A native of India, neem is an extraordinarily hardy tree that thrives in ecosystems ranging from the Sahara Desert to the wet salty environment of the Florida Keys. The only pests known to harm it are directly related to overwatering: slugs (which are mollusks not insects) and several strains of root rot.
In Florida and other tropical climates, neem quickly becomes a valuable shade tree, growing up to eight feet per year under optimum conditions. In colder climates, neem trees can easily be grown in large pots as highly decorative houseplants, repelling pests such as scale and spider mites that can kill common indoor plants like ficus or palm trees.
For best results, plant your new neem tree in a three-gallon pot for its first year or two, then gradually increase the size of the pot until it’s as large as you can move. They’re happiest spending winter months in a sunny window and summers outdoor. They’re also like goldfish and they’ll only grow as large as their pots allow. Ask your nursery for a premium potting soil that does NOT contain “water-management polymers. These polymers can kill need trees! Please don’t use soil from your yard unless you’re an expert gardener and know exactly what you’re doing.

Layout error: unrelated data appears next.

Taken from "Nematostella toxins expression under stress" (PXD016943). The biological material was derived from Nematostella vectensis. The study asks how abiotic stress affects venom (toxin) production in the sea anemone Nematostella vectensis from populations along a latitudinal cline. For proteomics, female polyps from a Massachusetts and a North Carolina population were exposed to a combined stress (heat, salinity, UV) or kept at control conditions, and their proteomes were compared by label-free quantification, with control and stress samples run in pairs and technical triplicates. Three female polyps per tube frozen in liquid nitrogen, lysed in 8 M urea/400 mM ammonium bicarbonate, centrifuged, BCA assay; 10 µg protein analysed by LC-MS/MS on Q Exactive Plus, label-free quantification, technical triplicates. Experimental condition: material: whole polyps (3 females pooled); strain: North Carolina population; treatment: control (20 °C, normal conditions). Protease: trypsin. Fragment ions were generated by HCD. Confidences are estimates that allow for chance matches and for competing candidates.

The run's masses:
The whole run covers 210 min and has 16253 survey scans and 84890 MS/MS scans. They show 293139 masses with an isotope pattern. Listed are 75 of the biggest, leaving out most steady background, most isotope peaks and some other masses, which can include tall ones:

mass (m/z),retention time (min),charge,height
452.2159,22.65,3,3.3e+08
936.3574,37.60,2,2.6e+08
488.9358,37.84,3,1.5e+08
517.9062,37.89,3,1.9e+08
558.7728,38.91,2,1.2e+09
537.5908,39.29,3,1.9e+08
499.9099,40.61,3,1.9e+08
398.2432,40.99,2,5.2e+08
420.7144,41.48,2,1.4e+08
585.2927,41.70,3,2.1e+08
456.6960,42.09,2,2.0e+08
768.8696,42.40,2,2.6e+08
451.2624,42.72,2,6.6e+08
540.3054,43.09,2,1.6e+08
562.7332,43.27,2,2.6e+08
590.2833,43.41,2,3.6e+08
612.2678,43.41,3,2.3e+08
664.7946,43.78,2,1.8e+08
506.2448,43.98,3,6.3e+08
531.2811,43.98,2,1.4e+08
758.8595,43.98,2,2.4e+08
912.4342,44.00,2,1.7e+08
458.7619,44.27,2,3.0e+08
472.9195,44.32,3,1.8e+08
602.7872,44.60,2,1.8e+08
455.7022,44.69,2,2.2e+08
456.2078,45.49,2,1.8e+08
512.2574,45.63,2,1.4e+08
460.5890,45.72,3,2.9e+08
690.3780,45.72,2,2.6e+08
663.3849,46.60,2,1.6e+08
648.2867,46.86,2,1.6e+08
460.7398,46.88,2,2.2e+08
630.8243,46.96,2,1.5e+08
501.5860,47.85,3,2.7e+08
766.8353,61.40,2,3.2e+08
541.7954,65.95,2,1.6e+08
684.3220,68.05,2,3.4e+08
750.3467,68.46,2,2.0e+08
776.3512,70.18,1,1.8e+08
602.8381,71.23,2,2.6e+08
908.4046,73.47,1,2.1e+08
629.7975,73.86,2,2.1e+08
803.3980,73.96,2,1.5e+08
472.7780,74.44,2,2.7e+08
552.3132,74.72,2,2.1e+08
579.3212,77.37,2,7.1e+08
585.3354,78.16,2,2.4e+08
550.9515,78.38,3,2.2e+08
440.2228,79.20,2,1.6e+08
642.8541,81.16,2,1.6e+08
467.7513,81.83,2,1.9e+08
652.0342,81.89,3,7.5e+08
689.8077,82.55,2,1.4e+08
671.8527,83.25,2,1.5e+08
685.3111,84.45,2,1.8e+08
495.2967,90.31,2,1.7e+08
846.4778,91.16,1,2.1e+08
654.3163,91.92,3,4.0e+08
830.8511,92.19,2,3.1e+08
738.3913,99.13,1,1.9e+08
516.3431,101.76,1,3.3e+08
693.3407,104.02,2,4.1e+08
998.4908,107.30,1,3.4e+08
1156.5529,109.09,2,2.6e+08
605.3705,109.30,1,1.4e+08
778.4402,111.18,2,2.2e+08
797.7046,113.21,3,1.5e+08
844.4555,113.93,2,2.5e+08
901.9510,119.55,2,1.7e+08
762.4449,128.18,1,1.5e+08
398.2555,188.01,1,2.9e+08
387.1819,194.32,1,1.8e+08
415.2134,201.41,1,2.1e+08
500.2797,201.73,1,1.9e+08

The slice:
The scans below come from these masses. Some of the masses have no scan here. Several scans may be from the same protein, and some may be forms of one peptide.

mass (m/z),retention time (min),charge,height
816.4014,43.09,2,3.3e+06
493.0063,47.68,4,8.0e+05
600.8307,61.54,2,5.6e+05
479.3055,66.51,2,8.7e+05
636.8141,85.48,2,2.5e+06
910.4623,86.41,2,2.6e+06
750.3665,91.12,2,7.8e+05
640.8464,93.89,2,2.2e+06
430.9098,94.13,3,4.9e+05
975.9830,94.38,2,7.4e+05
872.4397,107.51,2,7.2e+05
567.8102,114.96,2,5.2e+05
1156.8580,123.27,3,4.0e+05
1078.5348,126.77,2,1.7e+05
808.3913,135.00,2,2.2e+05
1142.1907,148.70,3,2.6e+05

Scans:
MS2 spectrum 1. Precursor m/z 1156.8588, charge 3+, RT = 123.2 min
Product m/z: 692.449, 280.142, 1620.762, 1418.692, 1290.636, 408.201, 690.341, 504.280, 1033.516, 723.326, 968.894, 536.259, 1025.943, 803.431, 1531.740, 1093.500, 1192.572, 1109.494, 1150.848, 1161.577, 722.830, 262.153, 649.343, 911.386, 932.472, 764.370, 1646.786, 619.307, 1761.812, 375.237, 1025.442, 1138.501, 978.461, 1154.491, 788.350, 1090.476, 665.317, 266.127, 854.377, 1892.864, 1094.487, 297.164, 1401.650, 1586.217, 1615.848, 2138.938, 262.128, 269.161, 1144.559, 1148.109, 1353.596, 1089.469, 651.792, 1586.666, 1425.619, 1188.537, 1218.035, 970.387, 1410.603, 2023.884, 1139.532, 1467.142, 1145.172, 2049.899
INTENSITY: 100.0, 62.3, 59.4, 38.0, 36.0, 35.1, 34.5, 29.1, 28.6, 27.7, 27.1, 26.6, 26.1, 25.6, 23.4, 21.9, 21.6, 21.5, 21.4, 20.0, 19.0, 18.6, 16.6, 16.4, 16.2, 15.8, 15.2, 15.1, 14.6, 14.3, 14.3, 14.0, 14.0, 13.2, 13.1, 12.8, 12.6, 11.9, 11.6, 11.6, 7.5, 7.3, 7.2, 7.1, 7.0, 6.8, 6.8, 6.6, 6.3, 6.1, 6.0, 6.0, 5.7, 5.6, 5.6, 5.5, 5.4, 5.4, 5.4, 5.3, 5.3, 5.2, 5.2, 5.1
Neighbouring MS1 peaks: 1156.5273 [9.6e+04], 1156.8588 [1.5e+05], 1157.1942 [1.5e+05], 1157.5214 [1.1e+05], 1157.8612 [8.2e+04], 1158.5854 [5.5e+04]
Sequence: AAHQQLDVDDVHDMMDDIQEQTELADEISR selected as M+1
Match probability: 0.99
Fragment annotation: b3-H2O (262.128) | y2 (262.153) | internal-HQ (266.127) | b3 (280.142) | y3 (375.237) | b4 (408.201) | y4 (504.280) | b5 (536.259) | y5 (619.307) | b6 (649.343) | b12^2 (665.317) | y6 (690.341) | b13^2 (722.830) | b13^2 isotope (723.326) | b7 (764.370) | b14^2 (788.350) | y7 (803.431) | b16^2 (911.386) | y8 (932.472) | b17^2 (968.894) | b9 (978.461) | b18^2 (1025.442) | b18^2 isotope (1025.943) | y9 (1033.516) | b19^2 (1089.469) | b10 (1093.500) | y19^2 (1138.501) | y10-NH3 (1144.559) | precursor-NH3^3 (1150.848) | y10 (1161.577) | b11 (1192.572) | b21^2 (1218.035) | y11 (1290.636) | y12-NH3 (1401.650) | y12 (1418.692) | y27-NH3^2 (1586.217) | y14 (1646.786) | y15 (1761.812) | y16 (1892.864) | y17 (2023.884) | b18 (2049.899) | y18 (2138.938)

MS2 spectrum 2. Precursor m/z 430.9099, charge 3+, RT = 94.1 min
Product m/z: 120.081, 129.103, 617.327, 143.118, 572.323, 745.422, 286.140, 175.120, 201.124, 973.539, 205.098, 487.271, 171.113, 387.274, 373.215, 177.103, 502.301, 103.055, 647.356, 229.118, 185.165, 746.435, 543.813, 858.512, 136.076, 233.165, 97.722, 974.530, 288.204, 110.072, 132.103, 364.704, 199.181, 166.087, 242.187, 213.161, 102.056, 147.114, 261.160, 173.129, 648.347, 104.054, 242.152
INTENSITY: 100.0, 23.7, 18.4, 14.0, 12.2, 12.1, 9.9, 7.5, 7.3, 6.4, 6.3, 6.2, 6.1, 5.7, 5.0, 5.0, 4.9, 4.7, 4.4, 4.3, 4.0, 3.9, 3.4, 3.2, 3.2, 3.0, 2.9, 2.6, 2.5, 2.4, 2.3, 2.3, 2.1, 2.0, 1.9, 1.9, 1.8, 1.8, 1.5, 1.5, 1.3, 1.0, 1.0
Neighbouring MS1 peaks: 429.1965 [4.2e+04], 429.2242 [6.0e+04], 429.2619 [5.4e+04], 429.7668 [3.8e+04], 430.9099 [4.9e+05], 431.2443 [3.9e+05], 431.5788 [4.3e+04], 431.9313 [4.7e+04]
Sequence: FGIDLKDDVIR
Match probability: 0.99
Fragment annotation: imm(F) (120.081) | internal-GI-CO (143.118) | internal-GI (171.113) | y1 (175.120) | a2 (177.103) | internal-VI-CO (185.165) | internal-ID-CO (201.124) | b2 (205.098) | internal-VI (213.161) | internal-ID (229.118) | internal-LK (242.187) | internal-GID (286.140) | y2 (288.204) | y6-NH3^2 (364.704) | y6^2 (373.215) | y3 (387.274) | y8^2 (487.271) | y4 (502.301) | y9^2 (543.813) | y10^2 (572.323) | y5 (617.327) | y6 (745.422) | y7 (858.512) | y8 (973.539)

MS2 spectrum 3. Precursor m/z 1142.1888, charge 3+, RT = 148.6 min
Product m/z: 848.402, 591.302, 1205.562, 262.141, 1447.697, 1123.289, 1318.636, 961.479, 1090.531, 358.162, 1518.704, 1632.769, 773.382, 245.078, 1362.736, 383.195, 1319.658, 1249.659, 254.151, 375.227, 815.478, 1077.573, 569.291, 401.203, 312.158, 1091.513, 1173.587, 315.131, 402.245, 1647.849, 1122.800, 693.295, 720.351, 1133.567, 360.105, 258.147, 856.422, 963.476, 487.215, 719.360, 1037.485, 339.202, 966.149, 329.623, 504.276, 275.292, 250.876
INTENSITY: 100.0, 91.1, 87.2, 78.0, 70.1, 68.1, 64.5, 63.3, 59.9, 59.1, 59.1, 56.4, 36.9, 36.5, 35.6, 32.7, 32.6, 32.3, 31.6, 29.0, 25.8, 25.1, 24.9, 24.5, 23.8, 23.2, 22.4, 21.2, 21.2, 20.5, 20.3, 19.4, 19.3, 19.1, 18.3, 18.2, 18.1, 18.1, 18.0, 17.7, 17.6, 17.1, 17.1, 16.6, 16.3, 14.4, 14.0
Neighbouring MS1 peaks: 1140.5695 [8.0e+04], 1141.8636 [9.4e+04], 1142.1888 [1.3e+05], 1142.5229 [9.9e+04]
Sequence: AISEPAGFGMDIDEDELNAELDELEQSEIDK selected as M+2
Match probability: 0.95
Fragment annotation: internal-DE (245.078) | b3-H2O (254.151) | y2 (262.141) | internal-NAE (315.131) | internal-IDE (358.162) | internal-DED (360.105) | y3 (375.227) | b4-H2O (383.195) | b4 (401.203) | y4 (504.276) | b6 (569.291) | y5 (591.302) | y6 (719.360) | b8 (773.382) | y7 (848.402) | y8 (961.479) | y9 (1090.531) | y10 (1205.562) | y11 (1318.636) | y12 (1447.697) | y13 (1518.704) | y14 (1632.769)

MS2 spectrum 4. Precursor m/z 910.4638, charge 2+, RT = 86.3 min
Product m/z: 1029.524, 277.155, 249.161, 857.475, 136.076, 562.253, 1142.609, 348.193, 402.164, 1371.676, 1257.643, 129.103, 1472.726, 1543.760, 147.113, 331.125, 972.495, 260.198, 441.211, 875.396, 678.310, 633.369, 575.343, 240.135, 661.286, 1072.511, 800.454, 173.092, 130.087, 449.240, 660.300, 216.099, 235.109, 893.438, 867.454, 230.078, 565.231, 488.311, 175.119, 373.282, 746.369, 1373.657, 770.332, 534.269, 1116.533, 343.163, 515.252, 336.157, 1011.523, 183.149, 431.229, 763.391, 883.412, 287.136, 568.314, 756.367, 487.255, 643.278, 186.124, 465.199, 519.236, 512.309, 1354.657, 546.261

Water thoroughly after transplanting and then wait until soil is dry to the touch before watering again. If leaves start to wilt in dry climates, spritz them with water or very dilute fish emulsion. Don’t overwater – that’s the easiest way to kill a neem tree. You can plant a “watchflower” like a Vinca or impatience with your neem and only water when the watchflower wilts. If possible, place your new tree in a spot where it is protected from afternoon sun and high winds. Once they’re settled in, however, neem trees are happy in full sun and handle high winds well.
These trees are planted in soiless potting mixture (as required for national and international shipments) but microorganisms have been added to enhance growth and uptake of organic fertilizers. For optimum growth, fertilize weekly with fish emulsion at half the recommended rate and use a balanced organic fertilizer — like 6-6-6 — monthly while the tree is growing.
Neem trees, like many tropical plants, are day-length sensitive and will stop growing in the winter unless supplemental light is provided. If you expect to harvest neem year-round, make sure your tree receives as much natural light as possible during the day, then several hours of artificial light at night during the short days of winter. (It doesn’t have to be a lot of light – a near-by living room lamp is fine.)